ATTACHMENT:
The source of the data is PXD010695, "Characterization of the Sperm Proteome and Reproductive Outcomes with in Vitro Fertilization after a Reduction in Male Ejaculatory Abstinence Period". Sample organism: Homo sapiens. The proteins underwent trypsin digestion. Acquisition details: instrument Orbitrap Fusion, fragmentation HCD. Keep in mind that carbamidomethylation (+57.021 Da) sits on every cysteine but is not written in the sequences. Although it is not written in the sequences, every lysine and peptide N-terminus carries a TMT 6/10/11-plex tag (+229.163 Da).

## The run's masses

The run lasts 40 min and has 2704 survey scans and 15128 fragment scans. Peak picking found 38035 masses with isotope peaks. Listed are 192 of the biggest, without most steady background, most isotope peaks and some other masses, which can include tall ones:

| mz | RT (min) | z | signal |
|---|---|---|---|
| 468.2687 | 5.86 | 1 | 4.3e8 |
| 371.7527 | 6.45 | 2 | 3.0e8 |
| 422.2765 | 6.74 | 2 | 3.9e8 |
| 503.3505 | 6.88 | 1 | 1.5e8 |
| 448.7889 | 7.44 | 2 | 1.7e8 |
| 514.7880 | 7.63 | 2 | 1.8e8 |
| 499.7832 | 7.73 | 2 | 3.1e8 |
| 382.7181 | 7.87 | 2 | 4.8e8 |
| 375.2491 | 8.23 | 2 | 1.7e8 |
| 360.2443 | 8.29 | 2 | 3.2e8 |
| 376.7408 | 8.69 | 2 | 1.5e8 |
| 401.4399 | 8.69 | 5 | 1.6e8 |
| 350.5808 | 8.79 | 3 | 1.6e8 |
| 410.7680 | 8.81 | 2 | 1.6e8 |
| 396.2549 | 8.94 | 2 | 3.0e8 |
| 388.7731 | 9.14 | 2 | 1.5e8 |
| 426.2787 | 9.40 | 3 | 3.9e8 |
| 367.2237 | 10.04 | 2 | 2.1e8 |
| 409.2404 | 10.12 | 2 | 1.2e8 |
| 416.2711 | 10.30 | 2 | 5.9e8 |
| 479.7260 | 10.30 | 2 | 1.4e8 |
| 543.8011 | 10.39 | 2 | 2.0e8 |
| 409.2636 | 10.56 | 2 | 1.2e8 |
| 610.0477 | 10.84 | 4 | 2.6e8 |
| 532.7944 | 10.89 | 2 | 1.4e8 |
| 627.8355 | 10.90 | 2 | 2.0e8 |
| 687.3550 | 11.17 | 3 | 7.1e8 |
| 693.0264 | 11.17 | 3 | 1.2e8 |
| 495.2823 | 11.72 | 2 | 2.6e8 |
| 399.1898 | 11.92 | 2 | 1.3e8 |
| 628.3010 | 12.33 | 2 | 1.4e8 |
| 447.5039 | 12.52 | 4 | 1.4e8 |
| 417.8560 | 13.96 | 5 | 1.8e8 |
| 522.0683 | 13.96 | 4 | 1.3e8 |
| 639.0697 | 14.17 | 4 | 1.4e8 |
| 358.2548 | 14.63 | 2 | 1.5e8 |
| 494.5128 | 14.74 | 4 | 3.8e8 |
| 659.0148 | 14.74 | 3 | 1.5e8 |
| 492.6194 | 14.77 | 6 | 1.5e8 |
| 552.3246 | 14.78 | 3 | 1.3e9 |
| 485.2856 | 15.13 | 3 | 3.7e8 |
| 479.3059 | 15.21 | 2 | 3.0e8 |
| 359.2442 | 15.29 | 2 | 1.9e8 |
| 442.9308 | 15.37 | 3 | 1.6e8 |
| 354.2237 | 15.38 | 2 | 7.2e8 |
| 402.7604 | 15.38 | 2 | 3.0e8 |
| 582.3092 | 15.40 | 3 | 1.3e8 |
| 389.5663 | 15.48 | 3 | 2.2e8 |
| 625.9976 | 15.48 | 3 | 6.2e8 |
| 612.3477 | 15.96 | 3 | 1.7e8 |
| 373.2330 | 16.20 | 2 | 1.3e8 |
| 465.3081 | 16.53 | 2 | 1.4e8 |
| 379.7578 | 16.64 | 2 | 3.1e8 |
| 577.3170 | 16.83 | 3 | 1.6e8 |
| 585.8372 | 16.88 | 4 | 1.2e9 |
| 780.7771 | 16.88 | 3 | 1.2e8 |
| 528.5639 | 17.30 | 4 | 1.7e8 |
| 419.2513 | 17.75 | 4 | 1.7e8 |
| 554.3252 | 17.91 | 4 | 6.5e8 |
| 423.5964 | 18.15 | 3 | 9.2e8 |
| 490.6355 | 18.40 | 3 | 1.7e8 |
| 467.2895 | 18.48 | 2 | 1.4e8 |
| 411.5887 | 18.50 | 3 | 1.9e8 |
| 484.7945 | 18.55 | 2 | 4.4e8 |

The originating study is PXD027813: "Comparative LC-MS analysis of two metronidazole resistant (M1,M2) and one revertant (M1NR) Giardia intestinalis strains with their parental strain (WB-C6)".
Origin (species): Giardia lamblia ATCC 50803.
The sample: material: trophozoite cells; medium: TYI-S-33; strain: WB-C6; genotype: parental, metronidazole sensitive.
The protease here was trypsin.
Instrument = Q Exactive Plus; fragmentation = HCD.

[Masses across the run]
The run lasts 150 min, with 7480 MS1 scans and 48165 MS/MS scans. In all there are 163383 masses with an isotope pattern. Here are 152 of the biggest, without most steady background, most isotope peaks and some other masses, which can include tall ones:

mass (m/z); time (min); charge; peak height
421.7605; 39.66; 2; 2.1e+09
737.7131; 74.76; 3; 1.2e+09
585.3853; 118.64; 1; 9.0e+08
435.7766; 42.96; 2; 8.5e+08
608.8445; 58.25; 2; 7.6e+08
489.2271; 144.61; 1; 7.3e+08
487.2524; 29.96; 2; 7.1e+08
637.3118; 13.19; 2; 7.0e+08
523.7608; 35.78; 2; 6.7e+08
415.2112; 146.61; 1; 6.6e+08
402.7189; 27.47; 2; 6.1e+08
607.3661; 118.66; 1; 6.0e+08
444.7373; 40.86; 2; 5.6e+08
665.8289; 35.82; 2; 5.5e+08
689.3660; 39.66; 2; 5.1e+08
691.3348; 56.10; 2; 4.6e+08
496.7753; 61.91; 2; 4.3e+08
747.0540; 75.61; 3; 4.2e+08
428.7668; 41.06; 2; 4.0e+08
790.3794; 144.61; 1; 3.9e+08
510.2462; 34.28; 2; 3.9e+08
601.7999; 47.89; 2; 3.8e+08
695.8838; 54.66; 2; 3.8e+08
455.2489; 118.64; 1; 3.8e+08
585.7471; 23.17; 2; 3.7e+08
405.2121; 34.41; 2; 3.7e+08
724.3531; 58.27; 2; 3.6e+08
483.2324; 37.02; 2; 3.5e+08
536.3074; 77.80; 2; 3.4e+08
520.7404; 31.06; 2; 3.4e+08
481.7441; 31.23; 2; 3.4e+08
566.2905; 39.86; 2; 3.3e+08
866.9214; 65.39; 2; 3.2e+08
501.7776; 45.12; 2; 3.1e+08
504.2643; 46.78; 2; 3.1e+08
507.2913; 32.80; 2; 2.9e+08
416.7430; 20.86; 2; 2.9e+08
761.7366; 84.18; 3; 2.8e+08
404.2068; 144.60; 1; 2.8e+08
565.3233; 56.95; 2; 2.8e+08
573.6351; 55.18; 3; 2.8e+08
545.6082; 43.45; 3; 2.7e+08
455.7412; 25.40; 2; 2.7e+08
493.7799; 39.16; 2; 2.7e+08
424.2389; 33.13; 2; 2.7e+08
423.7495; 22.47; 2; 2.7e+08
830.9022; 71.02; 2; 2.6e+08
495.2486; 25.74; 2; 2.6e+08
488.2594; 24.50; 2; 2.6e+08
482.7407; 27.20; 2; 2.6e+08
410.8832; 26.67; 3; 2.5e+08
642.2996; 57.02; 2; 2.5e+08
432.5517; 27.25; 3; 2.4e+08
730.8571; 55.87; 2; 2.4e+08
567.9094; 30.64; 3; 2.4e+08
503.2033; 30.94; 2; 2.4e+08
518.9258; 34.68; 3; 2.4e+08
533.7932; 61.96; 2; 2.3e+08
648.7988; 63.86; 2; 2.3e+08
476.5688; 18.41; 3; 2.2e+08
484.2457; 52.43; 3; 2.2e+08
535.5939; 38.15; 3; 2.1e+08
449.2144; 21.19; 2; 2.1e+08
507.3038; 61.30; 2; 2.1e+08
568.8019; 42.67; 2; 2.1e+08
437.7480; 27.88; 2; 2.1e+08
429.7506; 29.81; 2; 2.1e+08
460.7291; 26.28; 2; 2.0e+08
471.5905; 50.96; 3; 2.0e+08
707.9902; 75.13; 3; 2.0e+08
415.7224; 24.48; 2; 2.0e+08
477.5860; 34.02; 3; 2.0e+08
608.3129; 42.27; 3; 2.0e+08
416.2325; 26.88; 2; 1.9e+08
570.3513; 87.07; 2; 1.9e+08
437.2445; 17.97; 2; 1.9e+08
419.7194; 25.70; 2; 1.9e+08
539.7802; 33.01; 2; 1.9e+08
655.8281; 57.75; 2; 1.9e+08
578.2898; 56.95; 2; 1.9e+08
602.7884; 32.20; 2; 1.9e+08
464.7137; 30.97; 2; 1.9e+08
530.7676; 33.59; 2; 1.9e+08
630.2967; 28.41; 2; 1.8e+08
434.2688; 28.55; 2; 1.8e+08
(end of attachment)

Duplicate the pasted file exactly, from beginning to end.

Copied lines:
The source of the data is PXD010695, "Characterization of the Sperm Proteome and Reproductive Outcomes with in Vitro Fertilization after a Reduction in Male Ejaculatory Abstinence Period". Sample organism: Homo sapiens. The proteins underwent trypsin digestion. Acquisition details: instrument Orbitrap Fusion, fragmentation HCD. Keep in mind that carbamidomethylation (+57.021 Da) sits on every cysteine but is not written in the sequences. Although it is not written in the sequences, every lysine and peptide N-terminus carries a TMT 6/10/11-plex tag (+229.163 Da).

## The run's masses

The run lasts 40 min and has 2704 survey scans and 15128 fragment scans. Peak picking found 38035 masses with isotope peaks. Listed are 192 of the biggest, without most steady background, most isotope peaks and some other masses, which can include tall ones:

| mz | RT (min) | z | signal |
|---|---|---|---|
| 468.2687 | 5.86 | 1 | 4.3e8 |
| 371.7527 | 6.45 | 2 | 3.0e8 |
| 422.2765 | 6.74 | 2 | 3.9e8 |
| 503.3505 | 6.88 | 1 | 1.5e8 |
| 448.7889 | 7.44 | 2 | 1.7e8 |
| 514.7880 | 7.63 | 2 | 1.8e8 |
| 499.7832 | 7.73 | 2 | 3.1e8 |
| 382.7181 | 7.87 | 2 | 4.8e8 |
| 375.2491 | 8.23 | 2 | 1.7e8 |
| 360.2443 | 8.29 | 2 | 3.2e8 |
| 376.7408 | 8.69 | 2 | 1.5e8 |
| 401.4399 | 8.69 | 5 | 1.6e8 |
| 350.5808 | 8.79 | 3 | 1.6e8 |
| 410.7680 | 8.81 | 2 | 1.6e8 |
| 396.2549 | 8.94 | 2 | 3.0e8 |
| 388.7731 | 9.14 | 2 | 1.5e8 |
| 426.2787 | 9.40 | 3 | 3.9e8 |
| 367.2237 | 10.04 | 2 | 2.1e8 |
| 409.2404 | 10.12 | 2 | 1.2e8 |
| 416.2711 | 10.30 | 2 | 5.9e8 |
| 479.7260 | 10.30 | 2 | 1.4e8 |
| 543.8011 | 10.39 | 2 | 2.0e8 |
| 409.2636 | 10.56 | 2 | 1.2e8 |
| 610.0477 | 10.84 | 4 | 2.6e8 |
| 532.7944 | 10.89 | 2 | 1.4e8 |
| 627.8355 | 10.90 | 2 | 2.0e8 |
| 687.3550 | 11.17 | 3 | 7.1e8 |
| 693.0264 | 11.17 | 3 | 1.2e8 |
| 495.2823 | 11.72 | 2 | 2.6e8 |
| 399.1898 | 11.92 | 2 | 1.3e8 |
| 628.3010 | 12.33 | 2 | 1.4e8 |
| 447.5039 | 12.52 | 4 | 1.4e8 |
| 417.8560 | 13.96 | 5 | 1.8e8 |
| 522.0683 | 13.96 | 4 | 1.3e8 |
| 639.0697 | 14.17 | 4 | 1.4e8 |
| 358.2548 | 14.63 | 2 | 1.5e8 |
| 494.5128 | 14.74 | 4 | 3.8e8 |
| 659.0148 | 14.74 | 3 | 1.5e8 |
| 492.6194 | 14.77 | 6 | 1.5e8 |
| 552.3246 | 14.78 | 3 | 1.3e9 |
| 485.2856 | 15.13 | 3 | 3.7e8 |
| 479.3059 | 15.21 | 2 | 3.0e8 |
| 359.2442 | 15.29 | 2 | 1.9e8 |
| 442.9308 | 15.37 | 3 | 1.6e8 |
| 354.2237 | 15.38 | 2 | 7.2e8 |
| 402.7604 | 15.38 | 2 | 3.0e8 |
| 582.3092 | 15.40 | 3 | 1.3e8 |
| 389.5663 | 15.48 | 3 | 2.2e8 |
| 625.9976 | 15.48 | 3 | 6.2e8 |
| 612.3477 | 15.96 | 3 | 1.7e8 |
| 373.2330 | 16.20 | 2 | 1.3e8 |
| 465.3081 | 16.53 | 2 | 1.4e8 |
| 379.7578 | 16.64 | 2 | 3.1e8 |
| 577.3170 | 16.83 | 3 | 1.6e8 |
| 585.8372 | 16.88 | 4 | 1.2e9 |
| 780.7771 | 16.88 | 3 | 1.2e8 |
| 528.5639 | 17.30 | 4 | 1.7e8 |
| 419.2513 | 17.75 | 4 | 1.7e8 |
| 554.3252 | 17.91 | 4 | 6.5e8 |
| 423.5964 | 18.15 | 3 | 9.2e8 |
| 490.6355 | 18.40 | 3 | 1.7e8 |
| 467.2895 | 18.48 | 2 | 1.4e8 |
| 411.5887 | 18.50 | 3 | 1.9e8 |
| 484.7945 | 18.55 | 2 | 4.4e8 |

The originating study is PXD027813: "Comparative LC-MS analysis of two metronidazole resistant (M1,M2) and one revertant (M1NR) Giardia intestinalis strains with their parental strain (WB-C6)".
Origin (species): Giardia lamblia ATCC 50803.
The sample: material: trophozoite cells; medium: TYI-S-33; strain: WB-C6; genotype: parental, metronidazole sensitive.
The protease here was trypsin.
Instrument = Q Exactive Plus; fragmentation = HCD.

[Masses across the run]
The run lasts 150 min, with 7480 MS1 scans and 48165 MS/MS scans. In all there are 163383 masses with an isotope pattern. Here are 152 of the biggest, without most steady background, most isotope peaks and some other masses, which can include tall ones:

mass (m/z); time (min); charge; peak height
421.7605; 39.66; 2; 2.1e+09
737.7131; 74.76; 3; 1.2e+09
585.3853; 118.64; 1; 9.0e+08
435.7766; 42.96; 2; 8.5e+08
608.8445; 58.25; 2; 7.6e+08
489.2271; 144.61; 1; 7.3e+08
487.2524; 29.96; 2; 7.1e+08
637.3118; 13.19; 2; 7.0e+08
523.7608; 35.78; 2; 6.7e+08
415.2112; 146.61; 1; 6.6e+08
402.7189; 27.47; 2; 6.1e+08
607.3661; 118.66; 1; 6.0e+08
444.7373; 40.86; 2; 5.6e+08
665.8289; 35.82; 2; 5.5e+08
689.3660; 39.66; 2; 5.1e+08
691.3348; 56.10; 2; 4.6e+08
496.7753; 61.91; 2; 4.3e+08
747.0540; 75.61; 3; 4.2e+08
428.7668; 41.06; 2; 4.0e+08
790.3794; 144.61; 1; 3.9e+08
510.2462; 34.28; 2; 3.9e+08
601.7999; 47.89; 2; 3.8e+08
695.8838; 54.66; 2; 3.8e+08
455.2489; 118.64; 1; 3.8e+08
585.7471; 23.17; 2; 3.7e+08
405.2121; 34.41; 2; 3.7e+08
724.3531; 58.27; 2; 3.6e+08
483.2324; 37.02; 2; 3.5e+08
536.3074; 77.80; 2; 3.4e+08
520.7404; 31.06; 2; 3.4e+08
481.7441; 31.23; 2; 3.4e+08
566.2905; 39.86; 2; 3.3e+08
866.9214; 65.39; 2; 3.2e+08
501.7776; 45.12; 2; 3.1e+08
504.2643; 46.78; 2; 3.1e+08
507.2913; 32.80; 2; 2.9e+08
416.7430; 20.86; 2; 2.9e+08
761.7366; 84.18; 3; 2.8e+08
404.2068; 144.60; 1; 2.8e+08
565.3233; 56.95; 2; 2.8e+08
573.6351; 55.18; 3; 2.8e+08
545.6082; 43.45; 3; 2.7e+08
455.7412; 25.40; 2; 2.7e+08
493.7799; 39.16; 2; 2.7e+08
424.2389; 33.13; 2; 2.7e+08
423.7495; 22.47; 2; 2.7e+08
830.9022; 71.02; 2; 2.6e+08
495.2486; 25.74; 2; 2.6e+08
488.2594; 24.50; 2; 2.6e+08
482.7407; 27.20; 2; 2.6e+08
410.8832; 26.67; 3; 2.5e+08
642.2996; 57.02; 2; 2.5e+08
432.5517; 27.25; 3; 2.4e+08
730.8571; 55.87; 2; 2.4e+08
567.9094; 30.64; 3; 2.4e+08
503.2033; 30.94; 2; 2.4e+08
518.9258; 34.68; 3; 2.4e+08
533.7932; 61.96; 2; 2.3e+08
648.7988; 63.86; 2; 2.3e+08
476.5688; 18.41; 3; 2.2e+08
484.2457; 52.43; 3; 2.2e+08
535.5939; 38.15; 3; 2.1e+08
449.2144; 21.19; 2; 2.1e+08
507.3038; 61.30; 2; 2.1e+08
568.8019; 42.67; 2; 2.1e+08
437.7480; 27.88; 2; 2.1e+08
429.7506; 29.81; 2; 2.1e+08
460.7291; 26.28; 2; 2.0e+08
471.5905; 50.96; 3; 2.0e+08
707.9902; 75.13; 3; 2.0e+08
415.7224; 24.48; 2; 2.0e+08
477.5860; 34.02; 3; 2.0e+08
608.3129; 42.27; 3; 2.0e+08
416.2325; 26.88; 2; 1.9e+08
570.3513; 87.07; 2; 1.9e+08
437.2445; 17.97; 2; 1.9e+08
419.7194; 25.70; 2; 1.9e+08
539.7802; 33.01; 2; 1.9e+08
655.8281; 57.75; 2; 1.9e+08
578.2898; 56.95; 2; 1.9e+08
602.7884; 32.20; 2; 1.9e+08
464.7137; 30.97; 2; 1.9e+08
530.7676; 33.59; 2; 1.9e+08
630.2967; 28.41; 2; 1.8e+08
434.2688; 28.55; 2; 1.8e+08